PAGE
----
Some encouraging efforts will yield positive results, but it will take time: more transparent partner hiring processes; scout programs building the pipeline of diverse investors; new ecosystem organizations promoting investor and entrepreneur diversity, such as BlckVC, LatinxVC, AllRaise.  

Diverse LP funds

Another way to change the cycle is at VC formation. The current model makes it difficult for new entrants with diverse backgrounds. LPs generally require two things before investing in a VC fund: (a) a prior investing track record, and (b) a meaningful personal financial contribution (1-3% in average or approximately $1m personal contribution for a $50m fund, tied up for a long period of time). The good news is that new types of LPs are emerging. Take Screendoor, a $50 million investment vehicle backing underrepresented investors raising their first institutional fund.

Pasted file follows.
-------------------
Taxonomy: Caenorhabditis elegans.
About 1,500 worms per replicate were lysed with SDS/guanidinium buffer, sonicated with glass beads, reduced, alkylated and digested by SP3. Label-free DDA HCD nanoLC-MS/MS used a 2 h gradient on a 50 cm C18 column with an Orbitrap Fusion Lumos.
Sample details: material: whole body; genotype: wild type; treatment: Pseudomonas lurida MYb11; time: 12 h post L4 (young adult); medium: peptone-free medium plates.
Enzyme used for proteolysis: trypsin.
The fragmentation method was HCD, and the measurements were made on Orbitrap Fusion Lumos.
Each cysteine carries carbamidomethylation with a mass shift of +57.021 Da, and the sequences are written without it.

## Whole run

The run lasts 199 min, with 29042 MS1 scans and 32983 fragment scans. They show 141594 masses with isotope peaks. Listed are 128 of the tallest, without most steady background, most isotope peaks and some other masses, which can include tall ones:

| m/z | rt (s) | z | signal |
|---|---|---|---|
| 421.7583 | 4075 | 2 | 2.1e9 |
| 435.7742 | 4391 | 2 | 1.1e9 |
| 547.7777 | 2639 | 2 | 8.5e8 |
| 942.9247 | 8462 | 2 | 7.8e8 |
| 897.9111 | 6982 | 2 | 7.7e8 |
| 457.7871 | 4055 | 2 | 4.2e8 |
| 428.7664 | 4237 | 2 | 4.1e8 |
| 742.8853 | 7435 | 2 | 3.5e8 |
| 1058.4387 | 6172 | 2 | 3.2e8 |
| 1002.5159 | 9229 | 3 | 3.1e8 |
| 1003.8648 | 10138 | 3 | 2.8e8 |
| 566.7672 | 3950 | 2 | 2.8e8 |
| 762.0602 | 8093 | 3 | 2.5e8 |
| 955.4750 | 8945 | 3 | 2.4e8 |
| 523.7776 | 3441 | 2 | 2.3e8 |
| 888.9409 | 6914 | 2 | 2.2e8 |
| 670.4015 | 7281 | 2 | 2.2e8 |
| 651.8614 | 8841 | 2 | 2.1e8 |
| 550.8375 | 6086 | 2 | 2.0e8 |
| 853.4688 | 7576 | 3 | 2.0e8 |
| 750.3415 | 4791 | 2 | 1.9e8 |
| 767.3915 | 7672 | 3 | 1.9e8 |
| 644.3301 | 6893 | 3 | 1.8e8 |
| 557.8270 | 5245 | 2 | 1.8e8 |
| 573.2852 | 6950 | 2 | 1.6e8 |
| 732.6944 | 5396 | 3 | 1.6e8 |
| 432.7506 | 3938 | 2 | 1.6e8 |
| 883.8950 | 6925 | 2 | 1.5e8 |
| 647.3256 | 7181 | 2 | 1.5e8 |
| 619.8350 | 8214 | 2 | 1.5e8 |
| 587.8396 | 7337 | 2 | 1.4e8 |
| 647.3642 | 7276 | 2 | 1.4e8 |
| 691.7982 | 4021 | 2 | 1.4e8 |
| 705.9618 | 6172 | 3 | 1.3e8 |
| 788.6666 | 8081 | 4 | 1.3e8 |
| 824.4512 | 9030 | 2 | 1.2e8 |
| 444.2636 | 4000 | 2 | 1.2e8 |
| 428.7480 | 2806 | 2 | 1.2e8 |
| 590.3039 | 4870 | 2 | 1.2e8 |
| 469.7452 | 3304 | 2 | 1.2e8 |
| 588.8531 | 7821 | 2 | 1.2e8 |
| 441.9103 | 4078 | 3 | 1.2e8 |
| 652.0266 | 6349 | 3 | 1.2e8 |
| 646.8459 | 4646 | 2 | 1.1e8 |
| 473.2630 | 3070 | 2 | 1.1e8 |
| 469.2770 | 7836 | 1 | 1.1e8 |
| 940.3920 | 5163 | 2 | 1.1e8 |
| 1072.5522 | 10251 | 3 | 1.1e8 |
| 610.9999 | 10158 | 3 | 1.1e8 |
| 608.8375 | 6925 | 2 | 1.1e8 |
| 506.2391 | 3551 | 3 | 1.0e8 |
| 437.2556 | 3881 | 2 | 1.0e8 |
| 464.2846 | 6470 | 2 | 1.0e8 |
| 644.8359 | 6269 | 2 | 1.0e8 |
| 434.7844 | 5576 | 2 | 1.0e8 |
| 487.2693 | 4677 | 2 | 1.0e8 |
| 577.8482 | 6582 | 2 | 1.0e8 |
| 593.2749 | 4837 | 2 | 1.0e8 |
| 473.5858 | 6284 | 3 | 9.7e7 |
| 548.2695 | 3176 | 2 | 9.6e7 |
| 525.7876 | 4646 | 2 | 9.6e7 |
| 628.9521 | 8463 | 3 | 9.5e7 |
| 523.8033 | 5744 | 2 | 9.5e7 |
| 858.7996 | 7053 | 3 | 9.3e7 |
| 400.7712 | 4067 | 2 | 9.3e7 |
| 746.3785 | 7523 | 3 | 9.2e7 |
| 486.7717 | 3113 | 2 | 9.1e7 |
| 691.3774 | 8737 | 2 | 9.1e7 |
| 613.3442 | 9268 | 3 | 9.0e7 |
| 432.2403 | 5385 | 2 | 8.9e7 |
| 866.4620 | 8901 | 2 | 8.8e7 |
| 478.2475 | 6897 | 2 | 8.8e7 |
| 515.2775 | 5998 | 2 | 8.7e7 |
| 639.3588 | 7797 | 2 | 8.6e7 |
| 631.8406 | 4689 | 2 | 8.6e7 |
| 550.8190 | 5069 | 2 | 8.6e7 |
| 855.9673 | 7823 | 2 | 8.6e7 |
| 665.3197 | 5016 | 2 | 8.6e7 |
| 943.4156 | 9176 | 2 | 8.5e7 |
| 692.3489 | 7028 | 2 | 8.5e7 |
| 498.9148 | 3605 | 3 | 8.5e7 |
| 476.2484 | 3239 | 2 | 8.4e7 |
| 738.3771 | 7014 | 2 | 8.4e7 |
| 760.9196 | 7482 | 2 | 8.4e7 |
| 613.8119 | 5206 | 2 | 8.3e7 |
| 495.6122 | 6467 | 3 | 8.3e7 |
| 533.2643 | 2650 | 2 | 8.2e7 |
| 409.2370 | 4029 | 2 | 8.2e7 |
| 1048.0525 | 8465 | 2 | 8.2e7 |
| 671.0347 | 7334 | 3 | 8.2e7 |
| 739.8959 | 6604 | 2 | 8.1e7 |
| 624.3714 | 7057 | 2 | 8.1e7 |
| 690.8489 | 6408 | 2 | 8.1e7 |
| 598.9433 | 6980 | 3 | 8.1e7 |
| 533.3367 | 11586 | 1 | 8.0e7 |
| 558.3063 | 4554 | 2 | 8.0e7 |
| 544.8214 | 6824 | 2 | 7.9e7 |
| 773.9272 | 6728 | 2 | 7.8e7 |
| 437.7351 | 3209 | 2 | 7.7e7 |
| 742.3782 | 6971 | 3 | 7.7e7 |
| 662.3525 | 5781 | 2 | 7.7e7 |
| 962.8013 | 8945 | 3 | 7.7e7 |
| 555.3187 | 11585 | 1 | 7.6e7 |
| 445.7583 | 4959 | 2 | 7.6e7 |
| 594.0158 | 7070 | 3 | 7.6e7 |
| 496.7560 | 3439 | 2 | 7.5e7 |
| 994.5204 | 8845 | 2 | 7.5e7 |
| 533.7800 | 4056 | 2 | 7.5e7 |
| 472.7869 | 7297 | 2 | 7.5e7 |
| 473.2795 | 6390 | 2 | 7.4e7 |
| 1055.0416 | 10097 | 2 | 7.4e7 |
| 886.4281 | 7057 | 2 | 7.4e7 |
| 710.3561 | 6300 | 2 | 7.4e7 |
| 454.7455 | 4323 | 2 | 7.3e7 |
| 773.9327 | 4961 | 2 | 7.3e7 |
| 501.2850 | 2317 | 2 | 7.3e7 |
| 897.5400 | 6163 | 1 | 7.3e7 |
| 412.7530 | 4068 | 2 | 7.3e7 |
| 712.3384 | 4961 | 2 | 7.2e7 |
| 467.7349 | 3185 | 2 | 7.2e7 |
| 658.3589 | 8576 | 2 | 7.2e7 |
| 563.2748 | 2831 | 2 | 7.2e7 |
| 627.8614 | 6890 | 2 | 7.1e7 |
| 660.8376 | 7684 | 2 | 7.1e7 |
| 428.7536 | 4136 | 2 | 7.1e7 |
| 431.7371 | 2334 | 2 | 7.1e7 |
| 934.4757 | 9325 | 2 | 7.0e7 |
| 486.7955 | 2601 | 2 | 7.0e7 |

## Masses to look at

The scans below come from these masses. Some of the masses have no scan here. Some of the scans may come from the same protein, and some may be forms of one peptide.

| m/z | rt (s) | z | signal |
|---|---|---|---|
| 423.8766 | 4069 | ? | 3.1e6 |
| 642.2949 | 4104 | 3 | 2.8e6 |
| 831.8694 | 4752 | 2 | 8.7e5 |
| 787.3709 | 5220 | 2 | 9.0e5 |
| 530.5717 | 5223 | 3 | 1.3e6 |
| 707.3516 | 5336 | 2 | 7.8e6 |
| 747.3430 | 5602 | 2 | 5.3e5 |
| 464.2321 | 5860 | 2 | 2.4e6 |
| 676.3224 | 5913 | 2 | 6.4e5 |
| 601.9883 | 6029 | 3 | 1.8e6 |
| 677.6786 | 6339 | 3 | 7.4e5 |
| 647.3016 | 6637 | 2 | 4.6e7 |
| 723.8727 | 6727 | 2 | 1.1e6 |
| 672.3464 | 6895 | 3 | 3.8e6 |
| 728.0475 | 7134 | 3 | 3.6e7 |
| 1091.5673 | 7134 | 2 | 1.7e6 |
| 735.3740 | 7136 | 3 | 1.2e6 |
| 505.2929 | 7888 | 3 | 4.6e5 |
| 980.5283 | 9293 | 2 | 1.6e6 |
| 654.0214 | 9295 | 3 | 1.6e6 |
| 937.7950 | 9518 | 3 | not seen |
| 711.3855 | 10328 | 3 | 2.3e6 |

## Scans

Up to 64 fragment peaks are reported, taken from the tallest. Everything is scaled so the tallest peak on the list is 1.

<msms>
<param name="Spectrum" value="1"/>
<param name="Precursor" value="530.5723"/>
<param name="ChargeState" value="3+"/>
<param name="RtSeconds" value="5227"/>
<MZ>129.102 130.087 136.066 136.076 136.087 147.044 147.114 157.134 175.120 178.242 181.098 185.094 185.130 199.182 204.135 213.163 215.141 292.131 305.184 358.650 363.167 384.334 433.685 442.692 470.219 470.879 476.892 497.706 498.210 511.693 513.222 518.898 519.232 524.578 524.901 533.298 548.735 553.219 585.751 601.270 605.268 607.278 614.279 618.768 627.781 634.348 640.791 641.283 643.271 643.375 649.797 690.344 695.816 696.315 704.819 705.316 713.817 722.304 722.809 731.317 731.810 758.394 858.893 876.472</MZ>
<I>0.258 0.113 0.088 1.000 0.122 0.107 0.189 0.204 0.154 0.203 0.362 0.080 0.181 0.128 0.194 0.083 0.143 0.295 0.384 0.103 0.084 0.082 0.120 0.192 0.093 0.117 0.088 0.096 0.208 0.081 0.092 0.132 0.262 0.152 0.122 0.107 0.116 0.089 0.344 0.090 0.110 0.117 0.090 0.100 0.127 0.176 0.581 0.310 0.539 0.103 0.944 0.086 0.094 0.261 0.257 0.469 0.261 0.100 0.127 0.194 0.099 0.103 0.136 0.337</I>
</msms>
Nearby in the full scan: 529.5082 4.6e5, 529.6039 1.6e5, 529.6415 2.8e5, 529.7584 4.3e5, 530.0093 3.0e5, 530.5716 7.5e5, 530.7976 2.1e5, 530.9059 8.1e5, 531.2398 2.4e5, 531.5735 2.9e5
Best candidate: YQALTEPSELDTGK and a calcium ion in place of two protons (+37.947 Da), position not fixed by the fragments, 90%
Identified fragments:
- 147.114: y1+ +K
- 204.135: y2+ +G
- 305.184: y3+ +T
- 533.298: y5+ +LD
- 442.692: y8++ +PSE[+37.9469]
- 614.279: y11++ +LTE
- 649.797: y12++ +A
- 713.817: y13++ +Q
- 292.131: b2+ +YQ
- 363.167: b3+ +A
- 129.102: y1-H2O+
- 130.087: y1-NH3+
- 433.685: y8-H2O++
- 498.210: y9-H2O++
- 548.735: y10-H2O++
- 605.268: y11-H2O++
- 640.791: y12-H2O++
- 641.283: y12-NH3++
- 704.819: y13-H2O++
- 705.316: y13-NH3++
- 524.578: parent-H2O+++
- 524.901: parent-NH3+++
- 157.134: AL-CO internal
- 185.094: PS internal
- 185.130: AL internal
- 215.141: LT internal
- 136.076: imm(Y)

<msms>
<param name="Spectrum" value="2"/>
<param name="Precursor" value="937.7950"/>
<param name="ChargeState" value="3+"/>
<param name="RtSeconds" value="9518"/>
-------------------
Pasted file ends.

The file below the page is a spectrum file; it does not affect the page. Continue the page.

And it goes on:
Inclusive new funds

Funds led by diverse teams are on the rise – both in number and assets raised. Harlem Capital’s recent $134m Fund II raise is a good example. 

New models are also emerging. A16z, for instance, launched Talent x Opportunity (TxO) to support entrepreneurs from underserved communities. TxO is structured as a Donor Advised Fund, where profits are recycled for future investments, as opposed to being distributed back to investors. 

Change the game

Cultural norms

A nascent wave of diverse artists, athletes, and celebrities are pushing for cultural norm change. Pharrell Williams launched Black Ambition, an accelerator for Black and LatinX entrepreneurs, to bridge the racial wealth and equity gap. Serena Williams launched Serena Ventures with the mission of giving opportunities to diverse women founders. Alicia Keys partnered with the NFL to launch a $1Bn fund for Black-owned businesses. Nas has stakes in dozens of startups totaling $1.4Bn